Sometimes what “everyone knows” turns out to be wrong. George Washington didn’t really chop down a cherry tree. Ben Franklin didn’t really tie a key to a kite string and fly the kite in a thunderstorm, touching it to discover that lightning was electricity. He would have died.
And whenever Paul talks about “the law,” everyone knows he means the Law of Moses – the group of teachings and instructions that God gave to Moses on Mt. Sinai that include the ten commandments. So they contrast “righteousness by the law” with righteousness by faith by saying that Christ replaces the Mosaic law.
But, John Wesley said, that view runs into some problems – not the least of which is that God chose the Hebrews as his people long before they camped at Mt. Sinai. He made a covenant with Abraham, not Moses, at least five hundred years before Moses was born.
No, the covenant of the law, which Paul says boils down to, “Do this, and live,” goes back much further. It was the covenant God established with Adam and Eve. They were created without sin, and were in that way holy, as God was holy. The covenant had an “assumed” part and a “spelled out” part.
The assumed part was that Adam and Eve, as well as any other human beings who might live after them, would completely and fully love and obey God. Every action, every word, every thought would be in service to God, and each service would be done with all the strength and power they had. Love of God and of God’s creation would be their only motivation, from their first breath to their last.
The spelled out part was God’s spoken command to Adam and Eve not to eat the fruit of the tree of knowledge. This was the righteousness of the law. By “righteousness,” he meant “rightness in relationship with God.”
Fulfilling this covenant meant life. Breaking it meant death. And only perfect obedience to it could fulfill it, which meant even one mistake broke it.
Why then, Wesley asked, would anyone trust in the righteousness of the law? After all, it was designed for perfect people as their way of maintaining an already-existing relationship with God. None of us are perfect, and our relationships with God are broken.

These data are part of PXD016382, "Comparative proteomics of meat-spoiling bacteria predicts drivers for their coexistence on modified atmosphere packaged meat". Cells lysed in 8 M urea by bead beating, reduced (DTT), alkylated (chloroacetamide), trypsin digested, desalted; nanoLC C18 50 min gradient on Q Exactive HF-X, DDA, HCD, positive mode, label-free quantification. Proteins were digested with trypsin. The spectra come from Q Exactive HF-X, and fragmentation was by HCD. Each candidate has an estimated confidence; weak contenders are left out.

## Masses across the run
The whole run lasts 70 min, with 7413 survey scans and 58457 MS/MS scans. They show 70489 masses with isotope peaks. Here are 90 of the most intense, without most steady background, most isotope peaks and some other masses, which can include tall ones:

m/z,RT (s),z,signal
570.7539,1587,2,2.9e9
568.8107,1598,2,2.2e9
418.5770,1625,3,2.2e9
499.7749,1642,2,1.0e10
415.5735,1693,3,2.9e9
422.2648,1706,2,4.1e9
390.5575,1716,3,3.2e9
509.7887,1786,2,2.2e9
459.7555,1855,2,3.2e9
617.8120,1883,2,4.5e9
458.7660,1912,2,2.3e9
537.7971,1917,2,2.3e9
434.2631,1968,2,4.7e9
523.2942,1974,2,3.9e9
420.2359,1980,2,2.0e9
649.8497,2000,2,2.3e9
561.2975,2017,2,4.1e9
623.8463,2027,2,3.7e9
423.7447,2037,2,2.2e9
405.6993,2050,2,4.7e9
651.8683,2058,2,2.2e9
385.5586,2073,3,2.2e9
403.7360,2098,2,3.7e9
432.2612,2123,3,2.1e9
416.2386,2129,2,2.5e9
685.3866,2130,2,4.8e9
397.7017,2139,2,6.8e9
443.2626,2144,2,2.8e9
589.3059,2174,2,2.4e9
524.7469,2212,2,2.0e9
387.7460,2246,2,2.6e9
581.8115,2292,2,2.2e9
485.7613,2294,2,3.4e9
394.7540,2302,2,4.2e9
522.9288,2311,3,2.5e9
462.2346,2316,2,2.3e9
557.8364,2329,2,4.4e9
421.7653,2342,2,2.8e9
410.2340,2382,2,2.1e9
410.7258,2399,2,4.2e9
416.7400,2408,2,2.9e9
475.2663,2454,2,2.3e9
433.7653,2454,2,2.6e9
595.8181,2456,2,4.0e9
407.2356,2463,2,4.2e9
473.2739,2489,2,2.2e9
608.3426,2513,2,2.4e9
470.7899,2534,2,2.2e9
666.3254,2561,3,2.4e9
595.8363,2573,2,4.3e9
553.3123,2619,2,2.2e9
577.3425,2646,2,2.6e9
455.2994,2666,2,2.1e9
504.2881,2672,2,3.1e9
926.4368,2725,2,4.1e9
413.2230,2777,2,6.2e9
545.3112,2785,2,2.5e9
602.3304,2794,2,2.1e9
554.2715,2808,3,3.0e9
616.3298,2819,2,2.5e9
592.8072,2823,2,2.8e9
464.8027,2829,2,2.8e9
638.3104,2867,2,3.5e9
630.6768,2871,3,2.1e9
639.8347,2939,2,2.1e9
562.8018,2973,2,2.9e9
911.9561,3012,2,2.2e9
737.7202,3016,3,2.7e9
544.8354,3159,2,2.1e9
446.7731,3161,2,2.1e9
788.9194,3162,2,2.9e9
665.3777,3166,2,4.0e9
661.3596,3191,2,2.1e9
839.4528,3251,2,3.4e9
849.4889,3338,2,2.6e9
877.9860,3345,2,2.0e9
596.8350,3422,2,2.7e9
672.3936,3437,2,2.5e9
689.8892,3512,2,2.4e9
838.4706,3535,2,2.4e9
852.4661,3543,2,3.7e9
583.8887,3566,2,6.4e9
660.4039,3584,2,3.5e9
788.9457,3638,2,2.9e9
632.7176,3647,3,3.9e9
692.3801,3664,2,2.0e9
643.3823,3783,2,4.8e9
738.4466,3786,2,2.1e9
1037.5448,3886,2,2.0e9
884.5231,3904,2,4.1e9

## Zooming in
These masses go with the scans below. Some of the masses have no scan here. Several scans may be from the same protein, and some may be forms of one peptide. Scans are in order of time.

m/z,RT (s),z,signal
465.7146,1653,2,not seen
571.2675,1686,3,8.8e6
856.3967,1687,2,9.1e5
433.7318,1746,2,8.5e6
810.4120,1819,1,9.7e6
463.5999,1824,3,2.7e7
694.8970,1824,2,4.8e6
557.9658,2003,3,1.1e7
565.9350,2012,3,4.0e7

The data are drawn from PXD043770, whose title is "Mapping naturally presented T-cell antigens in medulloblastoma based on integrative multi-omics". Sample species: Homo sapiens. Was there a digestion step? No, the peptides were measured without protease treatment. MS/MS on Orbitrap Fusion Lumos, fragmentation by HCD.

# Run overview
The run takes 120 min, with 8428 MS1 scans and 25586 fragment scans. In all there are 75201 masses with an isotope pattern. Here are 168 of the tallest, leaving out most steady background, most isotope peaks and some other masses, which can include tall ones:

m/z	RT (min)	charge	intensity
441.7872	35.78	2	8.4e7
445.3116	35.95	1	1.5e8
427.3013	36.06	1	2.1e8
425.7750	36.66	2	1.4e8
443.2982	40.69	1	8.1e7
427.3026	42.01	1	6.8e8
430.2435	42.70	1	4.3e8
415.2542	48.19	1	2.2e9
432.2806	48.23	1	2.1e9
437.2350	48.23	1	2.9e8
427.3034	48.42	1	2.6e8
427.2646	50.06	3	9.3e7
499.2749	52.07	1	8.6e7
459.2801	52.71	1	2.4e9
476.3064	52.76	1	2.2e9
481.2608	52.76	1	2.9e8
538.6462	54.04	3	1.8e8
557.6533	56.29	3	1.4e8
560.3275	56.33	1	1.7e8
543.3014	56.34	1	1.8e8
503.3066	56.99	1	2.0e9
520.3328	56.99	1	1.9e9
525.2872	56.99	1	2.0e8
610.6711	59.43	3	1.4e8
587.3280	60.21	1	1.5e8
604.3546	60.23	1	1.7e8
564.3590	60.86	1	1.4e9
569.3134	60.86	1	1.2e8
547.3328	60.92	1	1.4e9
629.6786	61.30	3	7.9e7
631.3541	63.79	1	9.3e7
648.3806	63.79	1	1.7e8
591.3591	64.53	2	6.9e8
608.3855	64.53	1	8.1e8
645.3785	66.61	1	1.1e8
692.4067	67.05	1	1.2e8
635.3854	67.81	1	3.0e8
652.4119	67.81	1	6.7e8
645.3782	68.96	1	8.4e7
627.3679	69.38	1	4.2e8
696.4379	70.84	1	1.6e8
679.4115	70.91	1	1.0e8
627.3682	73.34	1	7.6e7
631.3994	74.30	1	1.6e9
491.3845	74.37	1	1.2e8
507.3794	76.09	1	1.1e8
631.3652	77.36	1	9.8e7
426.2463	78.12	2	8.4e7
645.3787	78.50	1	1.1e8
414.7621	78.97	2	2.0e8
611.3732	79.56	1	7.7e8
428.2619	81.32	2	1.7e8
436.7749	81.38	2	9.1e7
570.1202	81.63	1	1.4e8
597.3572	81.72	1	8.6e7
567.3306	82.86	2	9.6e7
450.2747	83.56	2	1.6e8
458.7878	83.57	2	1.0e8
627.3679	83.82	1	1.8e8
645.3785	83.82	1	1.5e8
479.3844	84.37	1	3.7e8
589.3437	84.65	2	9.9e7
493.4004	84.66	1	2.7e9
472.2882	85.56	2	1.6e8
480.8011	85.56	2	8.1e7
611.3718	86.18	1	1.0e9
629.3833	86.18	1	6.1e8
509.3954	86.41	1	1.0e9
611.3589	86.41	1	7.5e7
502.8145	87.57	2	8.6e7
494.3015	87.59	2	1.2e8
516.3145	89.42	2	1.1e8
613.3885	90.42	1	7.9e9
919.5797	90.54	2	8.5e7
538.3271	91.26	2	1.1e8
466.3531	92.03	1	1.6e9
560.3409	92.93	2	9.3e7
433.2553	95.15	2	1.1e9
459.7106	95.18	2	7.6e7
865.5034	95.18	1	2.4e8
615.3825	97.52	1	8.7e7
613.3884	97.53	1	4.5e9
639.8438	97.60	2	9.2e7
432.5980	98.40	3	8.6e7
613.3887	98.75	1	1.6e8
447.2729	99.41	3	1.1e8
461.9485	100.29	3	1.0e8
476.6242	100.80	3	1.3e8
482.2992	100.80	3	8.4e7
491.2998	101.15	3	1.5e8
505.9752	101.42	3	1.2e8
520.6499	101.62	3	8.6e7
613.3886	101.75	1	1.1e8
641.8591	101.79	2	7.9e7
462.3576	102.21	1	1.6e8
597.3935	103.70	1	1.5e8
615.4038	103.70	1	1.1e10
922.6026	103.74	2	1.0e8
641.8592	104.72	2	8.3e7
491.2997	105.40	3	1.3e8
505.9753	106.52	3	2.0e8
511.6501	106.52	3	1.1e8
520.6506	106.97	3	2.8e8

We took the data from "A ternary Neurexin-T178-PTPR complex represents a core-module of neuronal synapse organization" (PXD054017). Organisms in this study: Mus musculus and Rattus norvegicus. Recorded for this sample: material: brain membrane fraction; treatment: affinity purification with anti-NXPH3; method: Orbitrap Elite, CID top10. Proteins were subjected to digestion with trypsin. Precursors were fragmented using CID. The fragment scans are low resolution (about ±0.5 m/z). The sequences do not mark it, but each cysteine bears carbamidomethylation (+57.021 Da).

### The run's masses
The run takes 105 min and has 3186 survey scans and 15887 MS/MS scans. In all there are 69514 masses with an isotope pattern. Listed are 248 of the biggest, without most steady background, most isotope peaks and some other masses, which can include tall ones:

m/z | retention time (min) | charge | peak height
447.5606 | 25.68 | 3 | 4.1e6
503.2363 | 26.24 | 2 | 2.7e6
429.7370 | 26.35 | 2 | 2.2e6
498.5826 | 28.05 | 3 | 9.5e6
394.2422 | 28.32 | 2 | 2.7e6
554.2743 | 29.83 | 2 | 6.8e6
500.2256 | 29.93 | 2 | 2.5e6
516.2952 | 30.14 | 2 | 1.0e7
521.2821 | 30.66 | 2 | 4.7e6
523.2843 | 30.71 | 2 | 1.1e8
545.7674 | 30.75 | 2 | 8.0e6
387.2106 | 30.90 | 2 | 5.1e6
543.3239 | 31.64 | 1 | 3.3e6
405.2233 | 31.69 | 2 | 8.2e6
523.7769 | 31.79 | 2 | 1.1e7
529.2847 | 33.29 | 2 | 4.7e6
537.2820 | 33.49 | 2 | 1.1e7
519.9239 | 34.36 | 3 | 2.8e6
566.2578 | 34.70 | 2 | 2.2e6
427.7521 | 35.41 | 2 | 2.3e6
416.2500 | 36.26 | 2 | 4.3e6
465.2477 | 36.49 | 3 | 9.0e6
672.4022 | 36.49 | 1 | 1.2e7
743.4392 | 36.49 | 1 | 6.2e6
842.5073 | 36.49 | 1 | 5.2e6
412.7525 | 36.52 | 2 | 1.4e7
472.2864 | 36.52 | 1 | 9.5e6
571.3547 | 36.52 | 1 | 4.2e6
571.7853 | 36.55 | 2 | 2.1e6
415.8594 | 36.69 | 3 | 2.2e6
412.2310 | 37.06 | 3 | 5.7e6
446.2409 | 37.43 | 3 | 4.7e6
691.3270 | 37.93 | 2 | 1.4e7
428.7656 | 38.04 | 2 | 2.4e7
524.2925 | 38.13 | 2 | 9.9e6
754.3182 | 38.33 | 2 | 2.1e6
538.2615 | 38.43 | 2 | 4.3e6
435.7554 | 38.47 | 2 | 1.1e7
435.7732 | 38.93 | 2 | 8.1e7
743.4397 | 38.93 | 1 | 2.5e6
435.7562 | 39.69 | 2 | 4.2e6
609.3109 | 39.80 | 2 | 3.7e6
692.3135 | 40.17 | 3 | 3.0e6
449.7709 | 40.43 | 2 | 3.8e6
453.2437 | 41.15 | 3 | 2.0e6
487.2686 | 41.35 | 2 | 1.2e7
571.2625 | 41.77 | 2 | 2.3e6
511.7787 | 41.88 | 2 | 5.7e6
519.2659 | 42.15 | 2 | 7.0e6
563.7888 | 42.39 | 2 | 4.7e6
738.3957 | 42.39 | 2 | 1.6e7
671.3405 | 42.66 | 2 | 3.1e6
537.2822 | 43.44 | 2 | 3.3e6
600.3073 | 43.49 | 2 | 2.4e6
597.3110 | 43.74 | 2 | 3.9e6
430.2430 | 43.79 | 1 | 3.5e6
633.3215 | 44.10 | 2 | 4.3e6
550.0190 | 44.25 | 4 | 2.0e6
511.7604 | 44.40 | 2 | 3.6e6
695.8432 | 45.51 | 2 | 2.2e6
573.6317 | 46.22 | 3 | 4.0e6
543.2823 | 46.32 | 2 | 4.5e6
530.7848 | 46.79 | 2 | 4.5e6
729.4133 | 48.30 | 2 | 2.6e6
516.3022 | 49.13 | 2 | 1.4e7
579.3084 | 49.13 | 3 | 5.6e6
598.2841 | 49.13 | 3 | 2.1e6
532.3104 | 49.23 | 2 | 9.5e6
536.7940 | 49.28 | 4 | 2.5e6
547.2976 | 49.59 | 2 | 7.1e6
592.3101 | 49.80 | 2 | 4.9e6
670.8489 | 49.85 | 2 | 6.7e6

It’s the same as changing a tire with a hammer – even if you manage to do it… heck, I don’t even think it’s possible, so I don’t have any idea what it would look like.
Righteousness by faith, though, comes from a covenant that’s designed to allow fallen people to re-establish a broken relationship with God. That’s what it was made for. It doesn’t ask us to do what we can’t.
We don’t have to say, “Well, first I need to stop this sin, and then I need to begin this good work, and then I’ll probably be OK.” No sale, Bubba (Wesley didn’t say that). There are way more sins to stop than we can count and way more good works than we have time to do. If I seek righteousness by faith, I have to realize three things: 1)I ain’t good enough. 2)I ain’t never gonna be good enough. 3)God will take me anyway.
Again, we can see where faith has to play its role. If we could somehow manage to be good enough, we would know there was a minimum requirement we could reach. We could know we were this close, or we were above the line and we could coast, or whatever. And we would probably turn our achievement into a source of pride or a stick to beat on other folks with.
But the righteousness by faith doesn’t let us brag on what we’ve done, because we’ve done nothing. And it doesn’t trust to some set of standards or reaching a hash-mark of salvation, because it can trust only in God’s love. God is merciful, and God loves us, so we are made right in relationship to him by the work of his Son.
And you know, in the end, when it comes down to relying on me, or relying on God, I think I’d rather rely on God. I know my track record.